Four vendors in the emerging market for enterprise-wide configuration management databases joined together to launch an effort to create a common specification for sharing configuration information across a federation of data sources.
The four—BMC Software, IBM/Tivoli, Hewlett Packard and Fujitsu—announced April 11 their effort to create the specification and submit it to an appropriate standards body for eventual standardization.
The goal of the effort is to take information stored in different places and in different formats about the IT infrastructure and how it is used and make it easily accessible by a federation of CMDBs.
“Everybody needs to have an up-to-date view of the information about their IT resources, and the fact of the matter is that information is scattered today amongst the different repositories of different vendors,” said Ric Telford, vice president of autonomic computing at IBM in Research Triangle Park, N.C.
The stimulus for the effort came from early customers who have begun CMDB projects as part of a larger effort to adopt IT management methodologies described in the IT Infrastructure Library, according to Tom Bishop, CTO at BMC Software in Houston, Texas.
“Its such a universal problem. This was motivated by a lot of the feedback weve been given [from customers whove started implementing CMDBs],” he said.
Without a standard way to share data among different vendors CMDBs and other tools, relevant infrastructure information has to be manually gathered. That process is labor-intensive and costly.
“We dont have the ability to tie these elements together easily,” said Dennis Deane, head of program management for global infrastructure at DHL in Prague. DHL is working on a CMDB project that involves some 30 to 40 people.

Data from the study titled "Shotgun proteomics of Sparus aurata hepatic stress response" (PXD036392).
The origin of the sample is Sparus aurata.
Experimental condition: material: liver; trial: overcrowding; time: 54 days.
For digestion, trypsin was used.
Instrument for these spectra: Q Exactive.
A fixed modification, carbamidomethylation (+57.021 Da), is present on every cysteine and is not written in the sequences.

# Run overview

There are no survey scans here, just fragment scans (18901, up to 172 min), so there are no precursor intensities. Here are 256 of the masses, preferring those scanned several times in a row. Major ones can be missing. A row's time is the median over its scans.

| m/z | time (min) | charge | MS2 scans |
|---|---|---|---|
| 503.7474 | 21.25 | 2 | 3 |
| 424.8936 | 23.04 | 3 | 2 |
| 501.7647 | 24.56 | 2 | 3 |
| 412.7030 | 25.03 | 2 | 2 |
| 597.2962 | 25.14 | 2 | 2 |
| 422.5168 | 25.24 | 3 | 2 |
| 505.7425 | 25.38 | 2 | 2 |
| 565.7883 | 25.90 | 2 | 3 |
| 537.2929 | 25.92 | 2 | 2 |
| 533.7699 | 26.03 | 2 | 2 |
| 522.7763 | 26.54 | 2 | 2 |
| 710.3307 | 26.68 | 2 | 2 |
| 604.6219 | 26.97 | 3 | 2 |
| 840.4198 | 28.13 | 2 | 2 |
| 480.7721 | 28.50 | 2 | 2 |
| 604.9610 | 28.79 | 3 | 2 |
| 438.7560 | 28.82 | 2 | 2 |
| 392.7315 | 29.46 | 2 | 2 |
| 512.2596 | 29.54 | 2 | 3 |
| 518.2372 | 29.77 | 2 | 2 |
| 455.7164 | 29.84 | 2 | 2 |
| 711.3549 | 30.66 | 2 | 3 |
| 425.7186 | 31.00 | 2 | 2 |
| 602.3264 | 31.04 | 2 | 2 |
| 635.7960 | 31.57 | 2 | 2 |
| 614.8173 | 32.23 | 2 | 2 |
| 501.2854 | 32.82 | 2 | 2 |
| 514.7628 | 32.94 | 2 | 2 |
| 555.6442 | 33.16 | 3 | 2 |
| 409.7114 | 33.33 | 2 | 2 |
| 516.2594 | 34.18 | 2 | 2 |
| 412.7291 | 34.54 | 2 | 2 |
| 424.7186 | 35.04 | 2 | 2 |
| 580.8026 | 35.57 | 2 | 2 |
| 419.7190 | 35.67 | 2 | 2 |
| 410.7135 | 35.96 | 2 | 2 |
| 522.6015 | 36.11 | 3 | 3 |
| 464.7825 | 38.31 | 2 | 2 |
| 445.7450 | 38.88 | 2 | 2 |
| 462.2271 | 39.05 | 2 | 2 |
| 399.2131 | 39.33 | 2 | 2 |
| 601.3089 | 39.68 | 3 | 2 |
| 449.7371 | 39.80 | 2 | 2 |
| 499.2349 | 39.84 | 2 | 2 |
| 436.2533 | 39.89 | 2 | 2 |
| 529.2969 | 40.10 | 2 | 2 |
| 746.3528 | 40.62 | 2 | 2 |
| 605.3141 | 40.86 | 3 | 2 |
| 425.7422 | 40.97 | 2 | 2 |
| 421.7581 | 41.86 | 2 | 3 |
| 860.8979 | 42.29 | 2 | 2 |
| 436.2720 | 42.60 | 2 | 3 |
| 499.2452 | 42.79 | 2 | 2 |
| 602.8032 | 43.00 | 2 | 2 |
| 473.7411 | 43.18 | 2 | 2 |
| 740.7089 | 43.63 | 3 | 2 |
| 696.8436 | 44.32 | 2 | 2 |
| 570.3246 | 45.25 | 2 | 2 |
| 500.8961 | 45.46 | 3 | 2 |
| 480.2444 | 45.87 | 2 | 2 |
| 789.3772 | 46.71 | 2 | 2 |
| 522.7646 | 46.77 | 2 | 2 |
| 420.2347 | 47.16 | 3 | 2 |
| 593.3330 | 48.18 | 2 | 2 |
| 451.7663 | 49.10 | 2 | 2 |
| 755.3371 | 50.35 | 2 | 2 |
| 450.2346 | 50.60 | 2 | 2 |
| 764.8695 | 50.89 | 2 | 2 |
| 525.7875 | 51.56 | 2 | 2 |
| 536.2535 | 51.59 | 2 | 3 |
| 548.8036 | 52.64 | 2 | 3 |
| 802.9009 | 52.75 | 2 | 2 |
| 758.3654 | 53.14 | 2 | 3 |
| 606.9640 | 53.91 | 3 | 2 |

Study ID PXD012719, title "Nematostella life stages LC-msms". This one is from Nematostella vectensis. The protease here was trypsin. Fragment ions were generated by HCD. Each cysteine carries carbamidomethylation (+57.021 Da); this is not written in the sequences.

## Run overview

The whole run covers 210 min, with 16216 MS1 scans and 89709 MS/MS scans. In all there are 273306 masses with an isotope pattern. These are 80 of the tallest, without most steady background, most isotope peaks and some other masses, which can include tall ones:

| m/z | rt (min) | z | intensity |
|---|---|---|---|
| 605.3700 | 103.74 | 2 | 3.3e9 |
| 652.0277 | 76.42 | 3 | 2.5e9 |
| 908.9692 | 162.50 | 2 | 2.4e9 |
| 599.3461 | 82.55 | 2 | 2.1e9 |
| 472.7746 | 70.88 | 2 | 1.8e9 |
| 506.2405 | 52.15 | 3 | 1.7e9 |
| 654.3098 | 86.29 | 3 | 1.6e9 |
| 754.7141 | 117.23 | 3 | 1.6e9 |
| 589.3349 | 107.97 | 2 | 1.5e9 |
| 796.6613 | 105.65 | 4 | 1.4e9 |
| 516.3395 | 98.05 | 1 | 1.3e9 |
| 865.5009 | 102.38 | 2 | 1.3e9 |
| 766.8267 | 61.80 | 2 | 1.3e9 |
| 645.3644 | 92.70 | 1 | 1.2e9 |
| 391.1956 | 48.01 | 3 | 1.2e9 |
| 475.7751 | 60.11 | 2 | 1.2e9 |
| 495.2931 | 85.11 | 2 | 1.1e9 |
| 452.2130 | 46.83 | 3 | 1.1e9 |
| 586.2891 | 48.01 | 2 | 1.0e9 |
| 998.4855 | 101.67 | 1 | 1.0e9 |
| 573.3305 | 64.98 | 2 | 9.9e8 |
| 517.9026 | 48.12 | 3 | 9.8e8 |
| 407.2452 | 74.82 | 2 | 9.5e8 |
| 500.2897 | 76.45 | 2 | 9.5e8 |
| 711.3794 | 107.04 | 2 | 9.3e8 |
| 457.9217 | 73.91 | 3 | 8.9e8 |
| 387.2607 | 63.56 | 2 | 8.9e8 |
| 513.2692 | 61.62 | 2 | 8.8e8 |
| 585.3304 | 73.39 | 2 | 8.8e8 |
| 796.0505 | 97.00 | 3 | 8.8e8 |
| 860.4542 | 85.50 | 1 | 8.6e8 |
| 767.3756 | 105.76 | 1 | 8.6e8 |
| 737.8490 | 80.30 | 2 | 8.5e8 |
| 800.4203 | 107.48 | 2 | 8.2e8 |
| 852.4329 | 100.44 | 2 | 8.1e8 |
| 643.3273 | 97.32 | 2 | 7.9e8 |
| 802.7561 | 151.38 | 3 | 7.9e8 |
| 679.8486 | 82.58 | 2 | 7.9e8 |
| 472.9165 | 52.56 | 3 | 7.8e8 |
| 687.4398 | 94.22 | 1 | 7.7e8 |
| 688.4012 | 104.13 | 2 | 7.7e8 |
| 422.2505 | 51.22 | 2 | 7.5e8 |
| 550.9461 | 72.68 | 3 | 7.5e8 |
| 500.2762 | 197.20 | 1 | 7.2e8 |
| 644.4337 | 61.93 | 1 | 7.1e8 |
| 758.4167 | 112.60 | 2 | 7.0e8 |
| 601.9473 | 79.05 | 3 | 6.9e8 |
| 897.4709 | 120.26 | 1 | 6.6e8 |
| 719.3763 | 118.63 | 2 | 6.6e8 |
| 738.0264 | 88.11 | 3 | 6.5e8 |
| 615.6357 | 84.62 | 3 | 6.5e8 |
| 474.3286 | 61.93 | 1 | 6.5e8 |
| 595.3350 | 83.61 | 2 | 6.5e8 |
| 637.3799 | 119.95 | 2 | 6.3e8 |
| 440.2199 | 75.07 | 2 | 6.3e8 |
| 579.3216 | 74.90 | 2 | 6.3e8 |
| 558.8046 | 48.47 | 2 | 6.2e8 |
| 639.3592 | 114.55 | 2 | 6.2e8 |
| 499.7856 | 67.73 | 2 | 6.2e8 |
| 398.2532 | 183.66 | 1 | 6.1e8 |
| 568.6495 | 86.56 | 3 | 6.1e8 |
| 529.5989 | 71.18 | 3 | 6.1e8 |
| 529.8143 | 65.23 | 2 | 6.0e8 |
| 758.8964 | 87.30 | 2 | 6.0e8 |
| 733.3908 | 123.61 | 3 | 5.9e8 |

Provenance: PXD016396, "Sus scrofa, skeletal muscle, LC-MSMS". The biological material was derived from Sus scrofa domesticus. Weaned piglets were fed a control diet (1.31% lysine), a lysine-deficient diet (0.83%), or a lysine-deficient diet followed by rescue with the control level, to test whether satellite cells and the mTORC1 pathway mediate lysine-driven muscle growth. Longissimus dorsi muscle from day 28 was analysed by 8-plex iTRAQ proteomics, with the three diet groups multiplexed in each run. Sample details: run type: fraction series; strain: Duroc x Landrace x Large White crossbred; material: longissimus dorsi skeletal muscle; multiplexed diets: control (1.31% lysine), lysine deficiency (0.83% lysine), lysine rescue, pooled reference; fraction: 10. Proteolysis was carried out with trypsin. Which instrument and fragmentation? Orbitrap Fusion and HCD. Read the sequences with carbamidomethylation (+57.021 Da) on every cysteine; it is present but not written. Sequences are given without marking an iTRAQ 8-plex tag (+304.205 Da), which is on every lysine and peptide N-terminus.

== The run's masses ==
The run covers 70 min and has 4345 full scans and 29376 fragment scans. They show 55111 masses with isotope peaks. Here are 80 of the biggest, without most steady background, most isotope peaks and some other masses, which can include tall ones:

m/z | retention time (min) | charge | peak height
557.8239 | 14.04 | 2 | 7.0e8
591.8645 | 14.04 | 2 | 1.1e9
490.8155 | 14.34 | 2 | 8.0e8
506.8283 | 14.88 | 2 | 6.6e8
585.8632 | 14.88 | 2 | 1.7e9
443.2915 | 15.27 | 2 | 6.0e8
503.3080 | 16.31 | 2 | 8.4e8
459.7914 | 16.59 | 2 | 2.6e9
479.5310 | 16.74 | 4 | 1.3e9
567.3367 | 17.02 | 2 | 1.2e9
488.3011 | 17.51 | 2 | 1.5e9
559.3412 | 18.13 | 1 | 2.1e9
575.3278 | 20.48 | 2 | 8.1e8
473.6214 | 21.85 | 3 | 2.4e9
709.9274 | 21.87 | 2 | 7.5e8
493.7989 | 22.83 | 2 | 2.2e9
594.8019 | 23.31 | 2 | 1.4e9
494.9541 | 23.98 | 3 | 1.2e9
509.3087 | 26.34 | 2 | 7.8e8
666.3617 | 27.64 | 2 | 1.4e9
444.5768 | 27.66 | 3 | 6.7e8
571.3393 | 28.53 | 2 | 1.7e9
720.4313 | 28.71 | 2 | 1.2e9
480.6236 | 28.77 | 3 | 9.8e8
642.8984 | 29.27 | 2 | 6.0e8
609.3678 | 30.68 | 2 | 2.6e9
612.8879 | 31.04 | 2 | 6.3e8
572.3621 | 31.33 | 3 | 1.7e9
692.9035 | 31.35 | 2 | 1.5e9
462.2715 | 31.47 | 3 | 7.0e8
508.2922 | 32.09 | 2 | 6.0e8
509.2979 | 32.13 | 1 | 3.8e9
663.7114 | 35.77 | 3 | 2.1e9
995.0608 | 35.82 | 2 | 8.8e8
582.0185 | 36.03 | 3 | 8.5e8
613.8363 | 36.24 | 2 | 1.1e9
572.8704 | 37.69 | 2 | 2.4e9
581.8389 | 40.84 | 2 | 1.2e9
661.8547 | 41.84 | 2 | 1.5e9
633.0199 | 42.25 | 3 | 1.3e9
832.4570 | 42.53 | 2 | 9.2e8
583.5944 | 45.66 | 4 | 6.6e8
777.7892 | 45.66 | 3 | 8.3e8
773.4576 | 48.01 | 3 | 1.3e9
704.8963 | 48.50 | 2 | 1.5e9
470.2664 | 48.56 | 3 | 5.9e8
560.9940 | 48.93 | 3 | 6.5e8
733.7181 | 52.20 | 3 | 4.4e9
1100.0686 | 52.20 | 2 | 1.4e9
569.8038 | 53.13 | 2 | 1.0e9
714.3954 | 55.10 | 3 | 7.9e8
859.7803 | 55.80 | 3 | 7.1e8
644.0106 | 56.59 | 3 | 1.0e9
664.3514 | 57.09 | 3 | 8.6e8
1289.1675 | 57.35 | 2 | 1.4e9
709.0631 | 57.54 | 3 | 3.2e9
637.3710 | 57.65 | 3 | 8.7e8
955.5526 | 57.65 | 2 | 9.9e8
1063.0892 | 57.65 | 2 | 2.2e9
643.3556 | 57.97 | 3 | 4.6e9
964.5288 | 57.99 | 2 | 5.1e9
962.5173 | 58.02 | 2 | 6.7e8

The group intends to keep the initial specification as simple as possible. It will focus first on the problem of federation in order to share configuration items easily between heterogeneous repositories. “We didnt want to boil the ocean,” said Bishop.
It will draw on existing standards where applicable, such as the Distributed Management Task Forces Common Information Model.
“If youre talking about IT resources, you dont want to reinvent descriptions of it that already exist. CIM does a good job of that,” said Telford.
The effort may also draw on specifications such as OASIS Web Services Distributed Management as well as Microsofts Web Services Management specification.
Although enterprise management provider CA and Microsoft are noticeably missing from the list of founding members, Bishop and Telford both expressed their desire to see those vendors join in the effort.
“I think CA and Microsoft need to be involved, and wed like to see them involved. This is not where we should be competing. Our clear intent is to invite a set of players that can make this a meaningful industry standard,” said Bishop.
The group, which intends to expand to other management providers as well as systems integrators and large enterprise customers, intends to submit its initial specification to an as yet determined standards body. The likely candidates are OASIS, the DMTF and the Open Group, according to Telford.
The group hopes to have a specification ready to submit to one of those standards bodies by October or November, according to Bishop.
“Were working on a draft white paper that outlines the scope and nature of the problem this summer,” he added.